Using informatics to meet communication challenges

The C in PACS stands for communication, and that includes personal communication as well as technical communication, according to Dr. Khan Siddiqui, chief of imaging informatics and cardiac CT/MRI at the VA Maryland Healthcare System in Baltimore.

There are two main components of communication within PACS: the internal system communication with the database, archive, and client, as well as the external system communication with systems such as the HIS, RIS, and speech recognition. PACS also accommodates communication with oneself, technologists, peers, and referring physicians, Siddiqui said. He discussed the importance of communication during a refresher course at the 2007 RSNA meeting in Chicago.

Effective communication is necessary and critical to medicine and patient care, he said. In late 2005, the American College of Radiology (ACR) revised the practice guideline for communicating imaging findings, stating that the timely receipt of the report is more important than the delivery method, and that the "communication of information is only as effective as the system that conveys the information."

Informatics can be a solution to solving communications problems, Siddiqui said. At the University of Maryland, informatics is used to enhance workflow, deal with unsigned reports, facilitate resident review, help with systems integration, bill 3D procedures, handle on-call coverage, page radiologists, educate, and communicate with physicians, according to Siddiqui. It's also used to tackle issues such as reporting critical findings, issue submission, electronic paging, and issue tracking.

A digital dashboard application can provide a big-picture view of all the department activities, allowing for immediate action to deal with any bottlenecks, he said.

Maintaining relevance

Informatics may even help deal with challenges to the relevance of radiologists, for example when emergency physicians review imaging studies. In emergency imaging procedures there are opportunities for discrepancy and miscommunication at each step, from image acquisition by the technologist, preliminary review by the emergency physician, preliminary review by the radiology resident, and final review by the attending radiologist, Siddiqui said.

Seeking to characterize radiologists' ability to provide interpretations before the emergency department physician looked at the studies, the University of Maryland researchers logged three months of PACS events between January 1, 2006, and April 5, 2006, tracking study arrival time, study viewed time, the viewer, and report arrival time. The study team logged 357,093 separate events and included 9,384 studies in the dataset.

Sixty-four percent of the cases were first reviewed by a radiologist, while 32.9% were first reviewed by an emergency department physician, Siddiqui said. In addition, only 51.3% of cases had an interpretation available at the time the physician reviewed the study.

The mean time from study arrival until initial radiologist review was 21.83 minutes, compared with 21.73 minutes for emergency department physician review. The physicians are reviewing cases soon upon their arrival in the PACS, and view studies concurrently with or even before the radiologists, he said.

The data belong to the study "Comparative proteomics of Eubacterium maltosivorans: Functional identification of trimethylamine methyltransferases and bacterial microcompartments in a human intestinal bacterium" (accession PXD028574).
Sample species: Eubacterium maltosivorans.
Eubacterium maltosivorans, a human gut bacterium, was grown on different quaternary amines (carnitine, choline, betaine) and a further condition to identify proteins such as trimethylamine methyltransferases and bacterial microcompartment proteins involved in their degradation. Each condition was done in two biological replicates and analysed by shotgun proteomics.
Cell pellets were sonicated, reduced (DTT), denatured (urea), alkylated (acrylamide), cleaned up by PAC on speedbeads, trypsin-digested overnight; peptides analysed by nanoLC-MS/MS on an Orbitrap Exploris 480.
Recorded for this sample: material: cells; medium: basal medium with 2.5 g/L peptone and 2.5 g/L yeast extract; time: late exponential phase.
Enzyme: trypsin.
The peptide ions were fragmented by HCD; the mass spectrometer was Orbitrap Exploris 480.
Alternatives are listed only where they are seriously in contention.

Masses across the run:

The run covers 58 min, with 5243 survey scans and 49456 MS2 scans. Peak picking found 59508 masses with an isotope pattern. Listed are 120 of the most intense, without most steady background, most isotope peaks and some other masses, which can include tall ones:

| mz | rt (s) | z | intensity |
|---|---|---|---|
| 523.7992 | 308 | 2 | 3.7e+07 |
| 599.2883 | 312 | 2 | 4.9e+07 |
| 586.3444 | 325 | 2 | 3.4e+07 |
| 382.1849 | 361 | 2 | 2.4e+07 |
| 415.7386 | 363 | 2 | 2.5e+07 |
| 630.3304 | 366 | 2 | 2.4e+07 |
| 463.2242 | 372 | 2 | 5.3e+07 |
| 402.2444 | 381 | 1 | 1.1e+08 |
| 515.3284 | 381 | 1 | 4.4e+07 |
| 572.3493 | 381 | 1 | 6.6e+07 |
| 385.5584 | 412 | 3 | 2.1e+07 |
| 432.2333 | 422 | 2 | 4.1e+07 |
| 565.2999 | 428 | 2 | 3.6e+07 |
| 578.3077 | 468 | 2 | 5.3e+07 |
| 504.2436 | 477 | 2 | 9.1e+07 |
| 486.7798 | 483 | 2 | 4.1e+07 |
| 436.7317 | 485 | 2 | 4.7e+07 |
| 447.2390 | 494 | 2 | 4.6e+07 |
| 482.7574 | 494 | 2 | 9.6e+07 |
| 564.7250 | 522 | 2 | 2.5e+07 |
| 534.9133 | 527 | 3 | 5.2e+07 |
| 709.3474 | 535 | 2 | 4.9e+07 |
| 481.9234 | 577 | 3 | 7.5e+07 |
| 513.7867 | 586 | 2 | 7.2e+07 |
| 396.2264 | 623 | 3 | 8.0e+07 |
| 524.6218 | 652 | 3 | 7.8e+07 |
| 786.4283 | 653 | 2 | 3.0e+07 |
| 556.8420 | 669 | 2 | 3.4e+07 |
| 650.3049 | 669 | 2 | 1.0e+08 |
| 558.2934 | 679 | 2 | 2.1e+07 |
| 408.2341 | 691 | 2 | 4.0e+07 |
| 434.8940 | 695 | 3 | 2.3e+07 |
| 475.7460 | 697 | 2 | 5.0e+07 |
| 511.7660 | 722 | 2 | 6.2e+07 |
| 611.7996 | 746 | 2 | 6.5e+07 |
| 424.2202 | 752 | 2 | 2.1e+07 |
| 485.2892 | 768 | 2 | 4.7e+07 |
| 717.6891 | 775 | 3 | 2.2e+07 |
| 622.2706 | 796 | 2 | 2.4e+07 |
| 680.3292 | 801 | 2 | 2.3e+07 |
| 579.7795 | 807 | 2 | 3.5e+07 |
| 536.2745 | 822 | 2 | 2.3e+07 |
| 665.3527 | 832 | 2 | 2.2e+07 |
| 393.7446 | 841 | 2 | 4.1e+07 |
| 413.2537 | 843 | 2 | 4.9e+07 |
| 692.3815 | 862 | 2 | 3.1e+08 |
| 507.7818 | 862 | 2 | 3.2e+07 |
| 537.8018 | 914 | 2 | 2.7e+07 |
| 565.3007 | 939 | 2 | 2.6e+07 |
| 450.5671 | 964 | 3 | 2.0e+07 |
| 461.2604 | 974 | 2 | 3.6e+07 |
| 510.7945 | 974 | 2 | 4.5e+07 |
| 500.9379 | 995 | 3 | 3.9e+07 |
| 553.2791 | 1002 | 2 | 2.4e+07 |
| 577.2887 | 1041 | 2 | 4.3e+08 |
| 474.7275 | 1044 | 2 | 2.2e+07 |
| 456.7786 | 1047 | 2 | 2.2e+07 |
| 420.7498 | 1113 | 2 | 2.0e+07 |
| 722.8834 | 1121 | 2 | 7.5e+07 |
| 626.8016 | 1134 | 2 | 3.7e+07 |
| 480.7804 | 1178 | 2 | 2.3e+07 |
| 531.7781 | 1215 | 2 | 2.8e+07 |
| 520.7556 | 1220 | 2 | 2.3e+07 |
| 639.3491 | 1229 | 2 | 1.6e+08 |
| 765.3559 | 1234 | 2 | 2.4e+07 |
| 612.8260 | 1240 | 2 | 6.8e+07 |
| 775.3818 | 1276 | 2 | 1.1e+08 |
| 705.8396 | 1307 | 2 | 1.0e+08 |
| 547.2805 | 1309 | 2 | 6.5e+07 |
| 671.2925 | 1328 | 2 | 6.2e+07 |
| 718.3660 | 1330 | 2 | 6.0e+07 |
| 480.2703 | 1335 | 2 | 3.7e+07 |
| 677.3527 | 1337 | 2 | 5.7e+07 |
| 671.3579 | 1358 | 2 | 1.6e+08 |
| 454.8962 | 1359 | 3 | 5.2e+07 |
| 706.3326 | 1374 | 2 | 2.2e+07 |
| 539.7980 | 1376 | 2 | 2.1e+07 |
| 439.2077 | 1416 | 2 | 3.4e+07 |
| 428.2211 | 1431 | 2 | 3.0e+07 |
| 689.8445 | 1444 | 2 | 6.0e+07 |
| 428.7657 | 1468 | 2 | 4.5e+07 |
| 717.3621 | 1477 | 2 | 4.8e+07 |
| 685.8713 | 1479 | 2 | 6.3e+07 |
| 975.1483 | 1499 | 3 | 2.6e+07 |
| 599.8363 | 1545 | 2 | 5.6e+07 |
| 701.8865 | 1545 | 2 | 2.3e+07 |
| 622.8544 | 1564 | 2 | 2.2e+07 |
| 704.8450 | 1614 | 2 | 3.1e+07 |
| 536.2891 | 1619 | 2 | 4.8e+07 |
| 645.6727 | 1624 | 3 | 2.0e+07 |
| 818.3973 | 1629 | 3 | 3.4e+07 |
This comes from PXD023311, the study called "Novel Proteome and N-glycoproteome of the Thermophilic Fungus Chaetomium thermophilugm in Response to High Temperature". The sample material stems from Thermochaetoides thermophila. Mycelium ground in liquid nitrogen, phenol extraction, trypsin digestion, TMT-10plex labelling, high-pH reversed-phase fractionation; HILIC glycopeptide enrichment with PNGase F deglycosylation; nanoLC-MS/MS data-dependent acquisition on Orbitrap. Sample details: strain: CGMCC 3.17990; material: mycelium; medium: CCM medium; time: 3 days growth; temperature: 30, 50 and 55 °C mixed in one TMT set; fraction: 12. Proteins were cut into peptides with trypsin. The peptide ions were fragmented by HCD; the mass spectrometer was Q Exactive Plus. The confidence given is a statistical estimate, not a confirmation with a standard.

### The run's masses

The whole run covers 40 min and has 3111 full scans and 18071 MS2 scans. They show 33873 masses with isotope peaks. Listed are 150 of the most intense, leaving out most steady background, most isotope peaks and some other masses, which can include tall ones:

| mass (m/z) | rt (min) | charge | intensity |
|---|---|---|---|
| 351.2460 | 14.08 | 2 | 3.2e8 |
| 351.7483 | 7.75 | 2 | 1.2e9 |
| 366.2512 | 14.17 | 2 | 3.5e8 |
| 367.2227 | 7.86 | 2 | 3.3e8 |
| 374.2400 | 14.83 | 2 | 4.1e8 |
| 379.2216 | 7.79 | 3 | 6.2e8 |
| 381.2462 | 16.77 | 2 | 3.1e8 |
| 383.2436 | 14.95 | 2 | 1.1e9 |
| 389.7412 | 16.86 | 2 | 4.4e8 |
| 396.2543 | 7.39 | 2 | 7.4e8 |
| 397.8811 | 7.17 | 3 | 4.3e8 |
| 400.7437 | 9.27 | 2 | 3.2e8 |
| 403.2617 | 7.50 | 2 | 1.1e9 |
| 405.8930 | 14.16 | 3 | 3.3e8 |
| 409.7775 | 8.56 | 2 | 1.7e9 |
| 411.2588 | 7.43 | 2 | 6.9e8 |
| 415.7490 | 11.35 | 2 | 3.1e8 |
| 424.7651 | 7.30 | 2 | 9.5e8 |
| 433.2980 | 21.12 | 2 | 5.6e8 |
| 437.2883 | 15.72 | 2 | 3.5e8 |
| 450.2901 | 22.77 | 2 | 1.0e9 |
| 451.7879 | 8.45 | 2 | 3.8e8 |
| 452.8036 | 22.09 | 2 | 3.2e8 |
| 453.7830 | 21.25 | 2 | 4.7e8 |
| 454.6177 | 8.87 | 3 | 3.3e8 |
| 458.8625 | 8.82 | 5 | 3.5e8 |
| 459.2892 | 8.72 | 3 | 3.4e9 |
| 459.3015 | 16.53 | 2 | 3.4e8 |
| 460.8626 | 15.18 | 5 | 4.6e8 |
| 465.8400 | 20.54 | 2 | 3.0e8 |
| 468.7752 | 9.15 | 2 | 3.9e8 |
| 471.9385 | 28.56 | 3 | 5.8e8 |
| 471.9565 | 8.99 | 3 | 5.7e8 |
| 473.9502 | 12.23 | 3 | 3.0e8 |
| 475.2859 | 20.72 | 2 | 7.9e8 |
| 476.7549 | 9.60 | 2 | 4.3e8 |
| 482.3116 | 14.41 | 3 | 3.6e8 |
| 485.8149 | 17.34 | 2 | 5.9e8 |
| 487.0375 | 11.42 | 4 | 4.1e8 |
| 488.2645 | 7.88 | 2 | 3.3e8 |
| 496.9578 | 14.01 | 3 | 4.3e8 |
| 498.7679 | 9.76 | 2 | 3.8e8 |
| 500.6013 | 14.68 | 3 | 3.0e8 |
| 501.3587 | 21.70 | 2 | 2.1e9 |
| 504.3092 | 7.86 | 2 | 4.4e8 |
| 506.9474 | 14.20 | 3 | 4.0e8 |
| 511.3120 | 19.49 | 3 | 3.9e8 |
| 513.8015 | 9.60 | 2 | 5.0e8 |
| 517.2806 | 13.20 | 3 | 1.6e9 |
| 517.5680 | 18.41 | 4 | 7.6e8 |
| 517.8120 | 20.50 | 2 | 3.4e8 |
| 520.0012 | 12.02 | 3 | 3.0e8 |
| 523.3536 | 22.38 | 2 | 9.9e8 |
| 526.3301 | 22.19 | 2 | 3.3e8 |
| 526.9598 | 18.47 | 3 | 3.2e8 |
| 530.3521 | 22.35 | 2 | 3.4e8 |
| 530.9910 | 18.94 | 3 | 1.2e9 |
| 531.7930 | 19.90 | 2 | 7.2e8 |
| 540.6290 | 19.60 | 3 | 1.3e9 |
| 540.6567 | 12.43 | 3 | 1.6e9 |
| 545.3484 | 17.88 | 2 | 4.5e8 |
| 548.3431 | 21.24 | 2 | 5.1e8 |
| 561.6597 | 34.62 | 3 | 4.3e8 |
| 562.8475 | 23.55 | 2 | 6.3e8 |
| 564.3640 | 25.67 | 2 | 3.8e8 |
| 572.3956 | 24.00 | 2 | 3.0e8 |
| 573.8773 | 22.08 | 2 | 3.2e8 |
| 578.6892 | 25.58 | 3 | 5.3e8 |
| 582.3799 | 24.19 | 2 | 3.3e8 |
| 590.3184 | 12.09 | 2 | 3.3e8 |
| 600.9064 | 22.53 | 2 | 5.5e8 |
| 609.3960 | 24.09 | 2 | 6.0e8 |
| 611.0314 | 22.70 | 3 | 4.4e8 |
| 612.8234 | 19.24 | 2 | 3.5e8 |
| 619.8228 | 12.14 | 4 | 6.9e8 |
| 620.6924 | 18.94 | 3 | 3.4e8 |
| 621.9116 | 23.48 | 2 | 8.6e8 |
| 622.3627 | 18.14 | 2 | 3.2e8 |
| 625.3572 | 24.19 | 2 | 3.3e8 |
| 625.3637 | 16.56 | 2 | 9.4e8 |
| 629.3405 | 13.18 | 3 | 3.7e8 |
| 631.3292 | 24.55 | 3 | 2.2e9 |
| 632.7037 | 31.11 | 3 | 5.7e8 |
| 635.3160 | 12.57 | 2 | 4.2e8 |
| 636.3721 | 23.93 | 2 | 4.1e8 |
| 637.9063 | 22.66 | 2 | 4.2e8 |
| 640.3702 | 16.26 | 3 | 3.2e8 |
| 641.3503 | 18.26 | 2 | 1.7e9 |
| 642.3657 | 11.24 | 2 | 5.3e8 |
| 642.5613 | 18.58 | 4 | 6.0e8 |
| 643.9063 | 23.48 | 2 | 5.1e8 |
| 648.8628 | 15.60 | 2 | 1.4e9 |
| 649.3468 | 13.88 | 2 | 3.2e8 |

Quality service in an emergency setting may require multiple systems, including policies, timely reporting, discrepancy handling, and ways to capture emergency physician work product related to imaging, according to Siddiqui.

In another recent study conducted at the Baltimore VA Medical Center, researchers examined the effect of direct communication of abnormal imaging findings on imaging follow-up by referring physicians. The radiology administrative office compiled a database of recommendations by staff radiologists for radiologic follow-up from all imaging modalities recommended over 15 months.

Of the 56,083 total studies performed, 1,650 abnormal imaging reports were telephoned to referring practitioners with recommendations for follow-up procedures between September 2005 and December 2006. Of these abnormal imaging reports, 153 (9.3%) had no evidence of imaging follow-up even after multiple communication encounters with the referring physician, Siddiqui said.

The researchers concluded that direct communication of abnormal findings and follow-up recommendations does not necessarily ensure that clinicians will follow through with additional imaging studies on their patients. They also believed that automated tracking systems could provide an audit of communication and receipt of abnormal findings, as well as offer feedback on follow-up.

The future of communication

In the future, radiologists' communications will involve communicating directly with patients, according to Siddiqui. "Soon (we will be asked) to directly interact with the patient at the time of interpretation," he said.

These changes will be instigated by patient demands, and may involve interaction through social networking or direct patient consultations, he said. Siddiqui also believes this trend could include adoption of a patient-centric health record, such as Microsoft's HealthVault platform.

By Erik L. Ridley staff writer
February 7, 2008

Related Reading

Clinicians still need access to older imaging studies, December 10, 2007

Radiologists' job stress linked with computer competence, survey finds, November 29, 2007

Communicating abnormal findings to clinicians may not ensure follow-up, November 28, 2007

Consumer displays compare well with medical-grade displays, November 27, 2007

Developing a cost-effective image QA workflow with PACS, November 21, 2007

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